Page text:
All writing is good for something, but sometimes what it’s good for is wrapping up dead fish or
rolling cigarettes. The plan for this course is to understand writing, your own and that of others,
as economy--a system of gains and losses. Writing to please one audience will simultaneously
alienate another audience. Rather than asking “what does it mean?” when we approach a text,
we’ll ask, “how does it work?” This involves attention to the function and limits of writing, from
genre all the way down to word choice.
The focus of this course that will structure our reading and writing is objects. This could be
individual objects (your skull, for instance) or categories of objects (skulls in general.) This
could mean the toilet in your dormitory versus the toilet in your Marseilles hotel. This could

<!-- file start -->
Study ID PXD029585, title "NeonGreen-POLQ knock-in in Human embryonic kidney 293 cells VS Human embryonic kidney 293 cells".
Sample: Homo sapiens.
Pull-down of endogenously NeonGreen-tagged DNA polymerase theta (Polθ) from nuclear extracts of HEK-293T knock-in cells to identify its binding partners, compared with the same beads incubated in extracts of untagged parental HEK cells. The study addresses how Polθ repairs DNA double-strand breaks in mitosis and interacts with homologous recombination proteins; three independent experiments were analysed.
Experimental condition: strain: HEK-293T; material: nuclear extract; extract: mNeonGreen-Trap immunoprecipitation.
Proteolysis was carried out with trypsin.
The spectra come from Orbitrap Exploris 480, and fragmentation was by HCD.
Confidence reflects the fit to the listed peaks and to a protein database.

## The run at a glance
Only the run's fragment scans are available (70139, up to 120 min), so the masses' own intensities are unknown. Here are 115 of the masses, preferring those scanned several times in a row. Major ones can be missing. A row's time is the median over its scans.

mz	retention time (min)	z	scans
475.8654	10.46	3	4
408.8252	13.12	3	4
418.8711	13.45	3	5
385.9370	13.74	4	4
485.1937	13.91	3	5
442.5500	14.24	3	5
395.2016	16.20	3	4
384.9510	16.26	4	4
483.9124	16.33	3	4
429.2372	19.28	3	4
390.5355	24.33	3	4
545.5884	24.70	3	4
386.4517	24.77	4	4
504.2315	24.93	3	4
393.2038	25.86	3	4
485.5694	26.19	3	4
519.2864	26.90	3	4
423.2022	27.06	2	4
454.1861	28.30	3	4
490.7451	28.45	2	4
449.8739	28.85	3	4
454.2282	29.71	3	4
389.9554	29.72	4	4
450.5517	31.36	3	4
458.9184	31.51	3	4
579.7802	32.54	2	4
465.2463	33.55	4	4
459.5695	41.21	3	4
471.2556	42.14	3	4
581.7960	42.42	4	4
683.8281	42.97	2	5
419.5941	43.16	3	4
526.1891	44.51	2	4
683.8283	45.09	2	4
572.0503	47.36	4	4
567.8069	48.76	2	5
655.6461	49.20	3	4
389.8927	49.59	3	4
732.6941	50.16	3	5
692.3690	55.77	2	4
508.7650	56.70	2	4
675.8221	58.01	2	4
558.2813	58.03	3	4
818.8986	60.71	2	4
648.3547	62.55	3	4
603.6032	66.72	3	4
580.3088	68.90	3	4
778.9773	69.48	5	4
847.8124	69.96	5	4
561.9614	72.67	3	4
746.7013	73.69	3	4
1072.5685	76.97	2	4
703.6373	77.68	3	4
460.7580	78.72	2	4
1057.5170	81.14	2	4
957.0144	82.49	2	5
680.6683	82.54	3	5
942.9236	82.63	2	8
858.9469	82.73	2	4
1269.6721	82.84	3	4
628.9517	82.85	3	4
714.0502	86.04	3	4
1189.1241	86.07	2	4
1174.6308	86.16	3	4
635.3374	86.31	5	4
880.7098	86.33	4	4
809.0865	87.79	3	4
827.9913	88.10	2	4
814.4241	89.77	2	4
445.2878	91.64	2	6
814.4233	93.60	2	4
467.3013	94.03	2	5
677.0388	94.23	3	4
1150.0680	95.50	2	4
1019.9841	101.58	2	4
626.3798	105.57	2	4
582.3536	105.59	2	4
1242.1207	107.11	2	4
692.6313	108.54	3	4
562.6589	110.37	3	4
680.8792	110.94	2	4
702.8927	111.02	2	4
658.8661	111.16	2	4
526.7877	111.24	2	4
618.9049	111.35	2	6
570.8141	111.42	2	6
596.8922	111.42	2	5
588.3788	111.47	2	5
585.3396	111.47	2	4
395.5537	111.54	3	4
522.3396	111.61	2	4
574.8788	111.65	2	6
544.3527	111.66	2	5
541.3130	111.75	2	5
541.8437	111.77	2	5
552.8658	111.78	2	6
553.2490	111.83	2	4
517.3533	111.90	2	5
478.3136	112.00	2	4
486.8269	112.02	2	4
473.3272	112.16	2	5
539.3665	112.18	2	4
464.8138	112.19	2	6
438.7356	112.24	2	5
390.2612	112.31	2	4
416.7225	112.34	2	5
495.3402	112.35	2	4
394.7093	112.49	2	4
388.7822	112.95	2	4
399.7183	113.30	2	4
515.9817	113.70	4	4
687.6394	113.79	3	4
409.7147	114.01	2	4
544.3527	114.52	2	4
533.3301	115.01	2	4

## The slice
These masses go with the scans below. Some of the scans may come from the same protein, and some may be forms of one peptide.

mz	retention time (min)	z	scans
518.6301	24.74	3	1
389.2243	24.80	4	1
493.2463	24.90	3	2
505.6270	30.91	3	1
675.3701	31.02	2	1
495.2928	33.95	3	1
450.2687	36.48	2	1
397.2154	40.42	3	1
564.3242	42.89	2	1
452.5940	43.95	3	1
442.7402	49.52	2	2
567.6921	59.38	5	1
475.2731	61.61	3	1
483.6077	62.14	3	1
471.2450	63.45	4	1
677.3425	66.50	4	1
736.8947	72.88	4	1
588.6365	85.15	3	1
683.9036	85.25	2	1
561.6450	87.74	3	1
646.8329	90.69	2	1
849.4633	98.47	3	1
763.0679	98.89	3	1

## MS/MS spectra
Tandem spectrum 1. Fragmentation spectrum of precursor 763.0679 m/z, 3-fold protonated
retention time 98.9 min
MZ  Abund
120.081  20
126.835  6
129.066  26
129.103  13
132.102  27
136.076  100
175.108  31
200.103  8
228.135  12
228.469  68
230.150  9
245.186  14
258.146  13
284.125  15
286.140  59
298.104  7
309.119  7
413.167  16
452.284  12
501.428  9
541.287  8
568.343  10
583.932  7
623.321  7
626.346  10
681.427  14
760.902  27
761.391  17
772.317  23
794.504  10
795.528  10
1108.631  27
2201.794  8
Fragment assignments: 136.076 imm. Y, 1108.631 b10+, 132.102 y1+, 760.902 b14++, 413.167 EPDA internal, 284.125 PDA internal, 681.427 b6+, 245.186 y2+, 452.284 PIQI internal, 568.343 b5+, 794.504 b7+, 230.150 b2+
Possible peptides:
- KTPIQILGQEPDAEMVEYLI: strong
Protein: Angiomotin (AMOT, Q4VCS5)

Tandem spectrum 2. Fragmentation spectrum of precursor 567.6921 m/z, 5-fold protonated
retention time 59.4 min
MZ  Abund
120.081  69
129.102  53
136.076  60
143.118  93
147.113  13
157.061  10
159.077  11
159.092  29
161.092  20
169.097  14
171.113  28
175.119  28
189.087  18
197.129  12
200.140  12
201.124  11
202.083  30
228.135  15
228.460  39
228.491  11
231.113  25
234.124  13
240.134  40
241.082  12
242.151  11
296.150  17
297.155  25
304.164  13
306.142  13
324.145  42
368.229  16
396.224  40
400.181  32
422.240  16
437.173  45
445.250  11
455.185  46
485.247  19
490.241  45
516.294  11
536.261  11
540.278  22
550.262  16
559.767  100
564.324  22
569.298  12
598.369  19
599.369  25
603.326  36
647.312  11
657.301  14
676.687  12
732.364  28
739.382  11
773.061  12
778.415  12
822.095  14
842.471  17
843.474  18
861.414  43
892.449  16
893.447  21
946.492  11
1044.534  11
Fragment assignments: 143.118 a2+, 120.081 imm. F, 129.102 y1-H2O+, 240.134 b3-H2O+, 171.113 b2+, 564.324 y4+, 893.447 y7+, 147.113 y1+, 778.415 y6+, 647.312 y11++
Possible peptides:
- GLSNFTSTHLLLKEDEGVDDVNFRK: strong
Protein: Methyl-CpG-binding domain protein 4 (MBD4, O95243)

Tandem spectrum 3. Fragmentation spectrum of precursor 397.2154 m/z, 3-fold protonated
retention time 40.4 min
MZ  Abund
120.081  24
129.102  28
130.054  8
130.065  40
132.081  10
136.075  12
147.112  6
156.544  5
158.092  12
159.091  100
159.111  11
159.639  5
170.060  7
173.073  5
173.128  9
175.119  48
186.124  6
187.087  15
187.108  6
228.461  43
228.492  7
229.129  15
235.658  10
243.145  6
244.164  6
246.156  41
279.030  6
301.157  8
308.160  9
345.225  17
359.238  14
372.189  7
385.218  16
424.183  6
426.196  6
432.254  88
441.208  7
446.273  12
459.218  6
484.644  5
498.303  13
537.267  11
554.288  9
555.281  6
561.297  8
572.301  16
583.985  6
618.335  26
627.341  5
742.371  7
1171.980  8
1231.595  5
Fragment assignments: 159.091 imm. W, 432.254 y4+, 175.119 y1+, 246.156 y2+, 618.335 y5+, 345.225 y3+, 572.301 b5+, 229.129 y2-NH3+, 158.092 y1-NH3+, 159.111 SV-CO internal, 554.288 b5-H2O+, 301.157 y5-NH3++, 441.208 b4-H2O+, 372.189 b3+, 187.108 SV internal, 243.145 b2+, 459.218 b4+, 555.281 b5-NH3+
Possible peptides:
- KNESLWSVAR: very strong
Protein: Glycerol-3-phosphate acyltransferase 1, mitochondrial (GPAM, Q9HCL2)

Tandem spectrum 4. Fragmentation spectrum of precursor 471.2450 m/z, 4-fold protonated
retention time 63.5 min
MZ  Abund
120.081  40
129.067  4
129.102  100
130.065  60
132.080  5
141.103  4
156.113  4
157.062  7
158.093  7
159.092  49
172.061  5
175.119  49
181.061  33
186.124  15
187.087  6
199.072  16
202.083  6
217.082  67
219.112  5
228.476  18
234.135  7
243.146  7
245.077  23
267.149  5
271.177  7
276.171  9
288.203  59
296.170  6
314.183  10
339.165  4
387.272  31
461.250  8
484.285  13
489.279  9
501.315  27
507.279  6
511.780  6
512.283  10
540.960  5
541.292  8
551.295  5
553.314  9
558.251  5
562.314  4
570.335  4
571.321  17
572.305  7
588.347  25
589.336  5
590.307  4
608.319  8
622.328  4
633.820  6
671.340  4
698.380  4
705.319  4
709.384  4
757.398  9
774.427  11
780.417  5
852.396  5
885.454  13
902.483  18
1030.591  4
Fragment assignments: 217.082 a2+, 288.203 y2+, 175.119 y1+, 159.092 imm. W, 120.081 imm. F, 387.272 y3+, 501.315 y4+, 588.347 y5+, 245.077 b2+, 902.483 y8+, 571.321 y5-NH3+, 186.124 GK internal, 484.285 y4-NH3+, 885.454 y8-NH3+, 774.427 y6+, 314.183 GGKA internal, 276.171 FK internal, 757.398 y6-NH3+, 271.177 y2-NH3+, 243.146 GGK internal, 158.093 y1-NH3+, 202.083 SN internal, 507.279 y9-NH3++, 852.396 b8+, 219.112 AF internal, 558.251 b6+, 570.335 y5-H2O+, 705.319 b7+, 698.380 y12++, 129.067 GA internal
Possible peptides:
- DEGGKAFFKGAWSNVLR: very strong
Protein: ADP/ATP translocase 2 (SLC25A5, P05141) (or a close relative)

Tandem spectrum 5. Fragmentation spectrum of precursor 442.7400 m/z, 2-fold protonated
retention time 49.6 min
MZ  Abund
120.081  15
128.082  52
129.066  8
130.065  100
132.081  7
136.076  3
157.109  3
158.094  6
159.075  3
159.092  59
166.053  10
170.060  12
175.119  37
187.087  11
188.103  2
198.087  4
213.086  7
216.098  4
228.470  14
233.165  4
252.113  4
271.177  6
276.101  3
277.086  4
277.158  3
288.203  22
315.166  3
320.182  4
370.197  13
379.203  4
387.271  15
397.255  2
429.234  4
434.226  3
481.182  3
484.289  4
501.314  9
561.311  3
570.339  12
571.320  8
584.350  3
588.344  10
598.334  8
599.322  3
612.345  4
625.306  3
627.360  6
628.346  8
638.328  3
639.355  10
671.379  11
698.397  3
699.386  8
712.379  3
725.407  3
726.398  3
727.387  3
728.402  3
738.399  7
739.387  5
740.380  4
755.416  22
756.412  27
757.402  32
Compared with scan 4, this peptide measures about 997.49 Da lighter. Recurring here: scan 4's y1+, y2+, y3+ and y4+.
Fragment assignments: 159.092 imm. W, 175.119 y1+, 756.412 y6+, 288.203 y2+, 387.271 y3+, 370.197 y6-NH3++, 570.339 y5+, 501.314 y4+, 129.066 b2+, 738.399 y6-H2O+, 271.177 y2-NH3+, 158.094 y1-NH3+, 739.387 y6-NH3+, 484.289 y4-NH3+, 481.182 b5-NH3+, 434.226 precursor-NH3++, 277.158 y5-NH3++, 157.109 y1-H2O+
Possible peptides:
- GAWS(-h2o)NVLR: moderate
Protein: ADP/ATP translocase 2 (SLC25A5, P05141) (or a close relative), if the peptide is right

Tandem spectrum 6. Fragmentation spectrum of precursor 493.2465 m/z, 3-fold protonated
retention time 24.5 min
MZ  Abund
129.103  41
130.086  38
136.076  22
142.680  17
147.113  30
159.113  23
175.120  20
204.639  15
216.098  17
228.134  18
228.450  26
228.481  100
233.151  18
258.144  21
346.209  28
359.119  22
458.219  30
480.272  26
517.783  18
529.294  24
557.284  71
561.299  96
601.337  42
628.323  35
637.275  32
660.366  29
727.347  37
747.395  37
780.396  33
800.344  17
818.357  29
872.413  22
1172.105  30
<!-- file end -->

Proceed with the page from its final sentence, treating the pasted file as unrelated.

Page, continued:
mean a book, a plant, a camera, a hat. Of course, objects exist in contexts—the laboratory, the
factory, the stage, the grocery—and these contexts may also be addressed along the way. What
do we imply when we understand objects as themselves versus understanding them in their
environments? How do objects come to have legal standing? In other words, how do we read
objects, and how do we write them?
The focus of the course is objects, but that focus exists primarily as a vehicle to help you more
easily reach four specific outcomes for your writing. These outcomes are outlined in detail
below but they can be understood broadly in the following terms: diverse strategies for diverse
contexts; analysis and synthesis of texts; production of arguments that matter in an academic
context; and, revision.